Each quarter, David Robertson, Head of Economic and Market Research for Bendigo and Adelaide Bank, keeps us updated on the state of the ACT economy with a quarterly market update drawing on statistics from the Reserve Bank of Australia (RBA), Australian Bureau of Statistics (ABS), and Real Estate Industry of Australia (REIA).
April to June, 2019 quarter
The highly anticipated election is over, and the new financial year is finally upon us after a bit of a shaky end for global markets in the final quarter of 2018-2019.
Although Australia is settling into the incumbent Coalition government retaining the reigns for another three years, global instability is clearly impacting our domestic economy.
We’re seeing lower levels of business and consumer confidence across the board, and although the ACT has performed well this past financial year compared with other capital cities, it’s not immune to a downturn.
It may well just be a slow patch rather than an impending recession. But before we go speculating, let’s see how the ACT finished the last financial year…
Since the election, we’ve seen two Reserve Bank of Australia (RBA) interest rate cuts – the first back-to-back cuts since 2012 – moving us again to our lowest interest rate on record. Combined with tax cuts, a low Australian dollar, and removed concerns about capital gains and negative gearing, this appears to have added some stability to the housing market.
As at June 30, Canberra’s housing prices were down about 1 per cent from their peak, but still finished the year relatively strong – up 1.5 per cent year on year.
This is a great result compared to Sydney’s housing market which finished the year down 10 per cent, and Melbourne down 9 per cent. Hobart was the only capital city to rival Canberra with a positive increase in market values.
It’s a bit early to tell if the rate and tax cuts will have a significant impact, but the signs look promising with a noticeable rise in auction clearance rates already occurring across the board.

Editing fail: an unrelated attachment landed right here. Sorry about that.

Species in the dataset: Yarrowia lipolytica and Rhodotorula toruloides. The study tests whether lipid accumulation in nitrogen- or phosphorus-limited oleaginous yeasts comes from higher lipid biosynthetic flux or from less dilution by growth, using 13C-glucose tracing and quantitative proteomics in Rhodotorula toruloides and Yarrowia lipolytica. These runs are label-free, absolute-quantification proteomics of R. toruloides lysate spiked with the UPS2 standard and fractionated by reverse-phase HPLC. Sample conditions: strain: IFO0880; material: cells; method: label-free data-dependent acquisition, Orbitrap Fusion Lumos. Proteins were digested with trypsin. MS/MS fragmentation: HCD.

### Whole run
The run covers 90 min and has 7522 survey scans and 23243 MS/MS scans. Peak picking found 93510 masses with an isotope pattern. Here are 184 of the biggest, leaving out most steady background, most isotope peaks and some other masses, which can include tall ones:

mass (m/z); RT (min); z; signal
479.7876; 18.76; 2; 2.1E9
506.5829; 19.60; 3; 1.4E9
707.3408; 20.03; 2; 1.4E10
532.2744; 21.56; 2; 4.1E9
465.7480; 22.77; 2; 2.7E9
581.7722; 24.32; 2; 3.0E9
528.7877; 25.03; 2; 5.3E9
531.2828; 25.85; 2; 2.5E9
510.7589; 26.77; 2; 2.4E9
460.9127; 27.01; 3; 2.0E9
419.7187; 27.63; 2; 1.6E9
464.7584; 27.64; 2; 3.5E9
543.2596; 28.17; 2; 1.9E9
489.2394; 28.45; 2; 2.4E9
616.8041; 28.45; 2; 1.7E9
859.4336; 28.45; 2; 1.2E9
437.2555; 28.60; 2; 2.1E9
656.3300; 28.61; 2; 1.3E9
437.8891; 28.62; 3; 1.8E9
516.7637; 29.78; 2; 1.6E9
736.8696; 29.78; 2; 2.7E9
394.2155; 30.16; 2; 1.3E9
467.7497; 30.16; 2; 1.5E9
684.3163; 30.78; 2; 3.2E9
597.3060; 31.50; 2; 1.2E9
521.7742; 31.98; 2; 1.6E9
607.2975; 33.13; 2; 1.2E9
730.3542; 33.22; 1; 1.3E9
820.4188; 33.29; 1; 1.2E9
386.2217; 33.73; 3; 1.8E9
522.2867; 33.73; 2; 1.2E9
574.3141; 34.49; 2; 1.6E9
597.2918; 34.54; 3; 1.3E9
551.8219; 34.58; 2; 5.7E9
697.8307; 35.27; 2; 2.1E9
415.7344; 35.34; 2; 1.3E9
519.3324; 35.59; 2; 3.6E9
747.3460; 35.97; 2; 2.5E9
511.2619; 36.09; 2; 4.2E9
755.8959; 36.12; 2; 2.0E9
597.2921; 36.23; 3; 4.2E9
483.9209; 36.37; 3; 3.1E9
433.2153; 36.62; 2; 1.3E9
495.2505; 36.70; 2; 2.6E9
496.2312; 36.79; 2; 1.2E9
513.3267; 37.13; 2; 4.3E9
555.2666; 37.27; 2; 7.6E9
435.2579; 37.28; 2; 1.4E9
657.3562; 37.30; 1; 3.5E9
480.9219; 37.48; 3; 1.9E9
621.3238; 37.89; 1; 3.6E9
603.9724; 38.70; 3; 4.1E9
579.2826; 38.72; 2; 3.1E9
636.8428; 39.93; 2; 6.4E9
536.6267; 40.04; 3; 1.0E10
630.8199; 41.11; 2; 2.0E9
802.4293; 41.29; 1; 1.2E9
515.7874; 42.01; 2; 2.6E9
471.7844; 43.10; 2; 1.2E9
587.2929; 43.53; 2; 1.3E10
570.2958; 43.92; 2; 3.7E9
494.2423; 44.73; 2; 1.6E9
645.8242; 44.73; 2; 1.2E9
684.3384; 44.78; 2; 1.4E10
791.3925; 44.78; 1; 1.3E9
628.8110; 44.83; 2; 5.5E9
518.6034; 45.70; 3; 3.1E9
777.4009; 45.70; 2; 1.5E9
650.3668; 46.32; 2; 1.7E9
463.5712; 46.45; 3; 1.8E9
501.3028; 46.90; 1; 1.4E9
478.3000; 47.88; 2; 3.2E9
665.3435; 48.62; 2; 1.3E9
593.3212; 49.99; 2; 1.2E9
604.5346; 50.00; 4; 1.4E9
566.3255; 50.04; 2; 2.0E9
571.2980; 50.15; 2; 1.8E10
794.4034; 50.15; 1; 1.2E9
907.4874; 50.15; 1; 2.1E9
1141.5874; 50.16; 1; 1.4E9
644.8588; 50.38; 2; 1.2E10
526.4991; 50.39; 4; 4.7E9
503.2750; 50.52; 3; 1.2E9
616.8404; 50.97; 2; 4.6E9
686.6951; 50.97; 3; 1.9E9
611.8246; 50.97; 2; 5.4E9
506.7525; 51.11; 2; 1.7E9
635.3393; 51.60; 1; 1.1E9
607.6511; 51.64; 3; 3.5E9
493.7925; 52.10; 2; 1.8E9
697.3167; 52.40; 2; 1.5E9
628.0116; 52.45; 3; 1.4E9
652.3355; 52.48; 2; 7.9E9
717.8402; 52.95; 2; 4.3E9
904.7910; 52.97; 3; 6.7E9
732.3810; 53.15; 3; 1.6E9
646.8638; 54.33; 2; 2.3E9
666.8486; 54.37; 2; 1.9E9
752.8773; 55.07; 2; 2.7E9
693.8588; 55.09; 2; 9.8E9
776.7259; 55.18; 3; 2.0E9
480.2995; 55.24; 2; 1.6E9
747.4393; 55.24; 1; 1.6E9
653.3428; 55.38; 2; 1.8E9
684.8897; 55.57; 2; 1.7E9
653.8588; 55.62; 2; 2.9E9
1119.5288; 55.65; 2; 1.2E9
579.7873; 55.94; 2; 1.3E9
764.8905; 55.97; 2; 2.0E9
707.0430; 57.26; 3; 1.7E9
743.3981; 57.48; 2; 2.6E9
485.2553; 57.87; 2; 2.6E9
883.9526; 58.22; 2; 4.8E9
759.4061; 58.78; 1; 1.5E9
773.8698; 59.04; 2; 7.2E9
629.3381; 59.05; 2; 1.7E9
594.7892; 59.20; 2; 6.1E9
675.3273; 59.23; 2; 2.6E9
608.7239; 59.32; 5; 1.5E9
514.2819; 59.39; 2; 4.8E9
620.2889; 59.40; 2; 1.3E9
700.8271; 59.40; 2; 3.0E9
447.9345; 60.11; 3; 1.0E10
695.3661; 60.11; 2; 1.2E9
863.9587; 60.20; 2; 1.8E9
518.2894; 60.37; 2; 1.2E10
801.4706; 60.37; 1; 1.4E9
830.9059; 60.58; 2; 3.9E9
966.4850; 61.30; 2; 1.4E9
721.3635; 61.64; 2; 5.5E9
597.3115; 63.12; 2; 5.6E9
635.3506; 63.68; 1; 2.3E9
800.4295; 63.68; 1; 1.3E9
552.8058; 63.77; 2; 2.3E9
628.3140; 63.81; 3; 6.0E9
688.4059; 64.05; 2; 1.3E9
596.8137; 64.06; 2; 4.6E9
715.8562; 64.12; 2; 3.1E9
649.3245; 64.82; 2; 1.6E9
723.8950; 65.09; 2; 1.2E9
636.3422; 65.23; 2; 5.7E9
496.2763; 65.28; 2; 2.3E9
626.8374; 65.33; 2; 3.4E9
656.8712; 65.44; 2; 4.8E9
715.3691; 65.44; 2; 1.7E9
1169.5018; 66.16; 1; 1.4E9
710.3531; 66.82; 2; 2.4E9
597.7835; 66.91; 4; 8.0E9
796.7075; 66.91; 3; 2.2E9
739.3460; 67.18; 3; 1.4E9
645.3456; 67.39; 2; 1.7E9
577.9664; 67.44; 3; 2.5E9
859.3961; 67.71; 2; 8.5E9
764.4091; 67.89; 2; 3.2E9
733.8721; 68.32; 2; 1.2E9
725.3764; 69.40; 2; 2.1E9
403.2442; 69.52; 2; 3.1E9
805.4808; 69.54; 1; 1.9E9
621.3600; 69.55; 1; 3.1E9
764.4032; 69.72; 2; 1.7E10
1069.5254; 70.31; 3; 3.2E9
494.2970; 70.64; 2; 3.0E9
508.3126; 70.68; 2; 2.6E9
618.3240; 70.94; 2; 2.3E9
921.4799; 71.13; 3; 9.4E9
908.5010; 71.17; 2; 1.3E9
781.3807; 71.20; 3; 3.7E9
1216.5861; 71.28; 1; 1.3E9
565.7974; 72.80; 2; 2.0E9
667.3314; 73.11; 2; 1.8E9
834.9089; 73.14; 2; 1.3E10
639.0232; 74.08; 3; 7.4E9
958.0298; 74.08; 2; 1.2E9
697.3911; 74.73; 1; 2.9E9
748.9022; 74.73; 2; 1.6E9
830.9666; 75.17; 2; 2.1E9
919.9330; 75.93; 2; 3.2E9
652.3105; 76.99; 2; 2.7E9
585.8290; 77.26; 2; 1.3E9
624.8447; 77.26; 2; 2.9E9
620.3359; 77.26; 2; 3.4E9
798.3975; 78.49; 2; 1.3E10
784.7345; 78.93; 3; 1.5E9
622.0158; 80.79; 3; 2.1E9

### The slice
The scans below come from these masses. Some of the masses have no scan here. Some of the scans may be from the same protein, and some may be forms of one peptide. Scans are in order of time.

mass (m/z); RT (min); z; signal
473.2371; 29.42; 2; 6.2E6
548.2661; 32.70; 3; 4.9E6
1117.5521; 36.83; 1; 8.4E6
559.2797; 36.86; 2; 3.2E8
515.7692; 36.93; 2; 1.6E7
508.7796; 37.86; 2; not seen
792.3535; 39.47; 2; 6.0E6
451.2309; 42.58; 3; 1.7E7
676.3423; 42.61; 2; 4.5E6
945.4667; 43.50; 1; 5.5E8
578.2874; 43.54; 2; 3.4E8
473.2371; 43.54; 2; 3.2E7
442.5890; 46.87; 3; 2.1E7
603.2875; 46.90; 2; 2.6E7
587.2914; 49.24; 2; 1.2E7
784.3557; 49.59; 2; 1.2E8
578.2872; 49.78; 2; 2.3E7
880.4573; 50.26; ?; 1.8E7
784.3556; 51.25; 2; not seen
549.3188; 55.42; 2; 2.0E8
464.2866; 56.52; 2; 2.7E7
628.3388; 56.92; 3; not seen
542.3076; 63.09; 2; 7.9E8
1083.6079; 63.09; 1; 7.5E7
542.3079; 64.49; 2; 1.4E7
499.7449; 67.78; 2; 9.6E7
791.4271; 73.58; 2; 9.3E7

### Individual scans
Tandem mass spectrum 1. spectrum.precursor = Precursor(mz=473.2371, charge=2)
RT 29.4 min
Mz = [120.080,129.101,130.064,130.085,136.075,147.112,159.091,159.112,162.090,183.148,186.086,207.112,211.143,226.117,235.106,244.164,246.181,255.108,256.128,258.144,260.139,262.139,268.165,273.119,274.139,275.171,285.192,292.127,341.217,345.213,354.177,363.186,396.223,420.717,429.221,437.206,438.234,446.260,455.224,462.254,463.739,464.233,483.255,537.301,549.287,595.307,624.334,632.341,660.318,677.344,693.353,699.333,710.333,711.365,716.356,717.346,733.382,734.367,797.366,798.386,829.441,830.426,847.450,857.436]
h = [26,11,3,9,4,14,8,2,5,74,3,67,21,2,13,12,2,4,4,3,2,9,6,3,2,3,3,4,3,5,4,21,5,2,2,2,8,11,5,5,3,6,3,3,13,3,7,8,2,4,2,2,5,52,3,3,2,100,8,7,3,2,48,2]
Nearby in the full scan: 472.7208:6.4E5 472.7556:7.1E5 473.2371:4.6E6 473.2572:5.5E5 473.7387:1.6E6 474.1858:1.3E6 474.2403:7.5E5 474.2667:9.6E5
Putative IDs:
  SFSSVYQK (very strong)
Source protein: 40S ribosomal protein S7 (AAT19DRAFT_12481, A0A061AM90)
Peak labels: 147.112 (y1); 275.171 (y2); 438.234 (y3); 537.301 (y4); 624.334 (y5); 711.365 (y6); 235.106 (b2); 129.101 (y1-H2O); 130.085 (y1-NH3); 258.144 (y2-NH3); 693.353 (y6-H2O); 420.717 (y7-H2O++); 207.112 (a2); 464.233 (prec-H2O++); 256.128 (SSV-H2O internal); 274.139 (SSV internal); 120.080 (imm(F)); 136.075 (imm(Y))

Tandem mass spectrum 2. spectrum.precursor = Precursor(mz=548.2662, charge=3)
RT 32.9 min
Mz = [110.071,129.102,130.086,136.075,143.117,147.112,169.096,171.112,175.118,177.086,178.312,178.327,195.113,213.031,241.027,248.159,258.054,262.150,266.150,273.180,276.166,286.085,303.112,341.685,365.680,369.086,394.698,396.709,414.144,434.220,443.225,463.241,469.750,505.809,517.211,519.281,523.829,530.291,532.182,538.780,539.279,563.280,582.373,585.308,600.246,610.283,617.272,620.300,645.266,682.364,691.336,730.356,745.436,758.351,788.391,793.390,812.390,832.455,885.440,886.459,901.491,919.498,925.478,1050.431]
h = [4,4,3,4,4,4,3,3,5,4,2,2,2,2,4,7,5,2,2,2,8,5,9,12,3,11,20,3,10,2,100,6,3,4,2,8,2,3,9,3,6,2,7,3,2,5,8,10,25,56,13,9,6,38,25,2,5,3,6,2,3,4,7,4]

ACT retained its position as number one in the country for the lowest unemployment rate, which finished the year at 3.4 per cent compared to the national average of 5.2 per cent.
It will be interesting to see what happens in the new financial year, as one of the reasons for rate changes cited by the RBA is they believe wage growth will continue to stagnate. Lifting wages growth will require the unemployment rate to decrease to around 4.5 per cent, so we may see more incentives rolled out to boost employment numbers as we head into 2020.
The Wage Price Index (which measures the change in wages from one quarter to the next) was at 2.3 per cent year on year, and 2.2 per cent for ACT. This is above the inflation rate but still pretty low.
Population growth in the ACT was up over1.8 per cent year on year, ahead of the national rate of 1.63 per cent. This was second only to Victoria which finished the year up 2.2 per cent.
This is good news for local jobs and the economy – but may be bad news for commuters with a new report from the University of Melbourne showing average commute times in Canberra since 2002 have increased 65 per cent (the highest increase in the country)!
Looking at the ACT budget papers out a few months ago, the ACT’s Gross State Product of 4.25 per cent is forecast to slow to around 3 per cent this financial year. But it’s still well above Australia’s GDP growth of 1.8 per cent, due to above trend numbers on retail spending, housing finance, and so on.
Consumer and business confidence
Consumer and business confidence is low and Australia is obviously facing challenges which will undoubtedly see pain shared around the country.
But overall the ACT report card is solid, and the tax and rate cuts – and a lower Aussie dollar – may help to insulate the ACT economy from offshore headwinds and the slightly slower growth outlook for the rest of the country.
I guess we’ll find out in spring!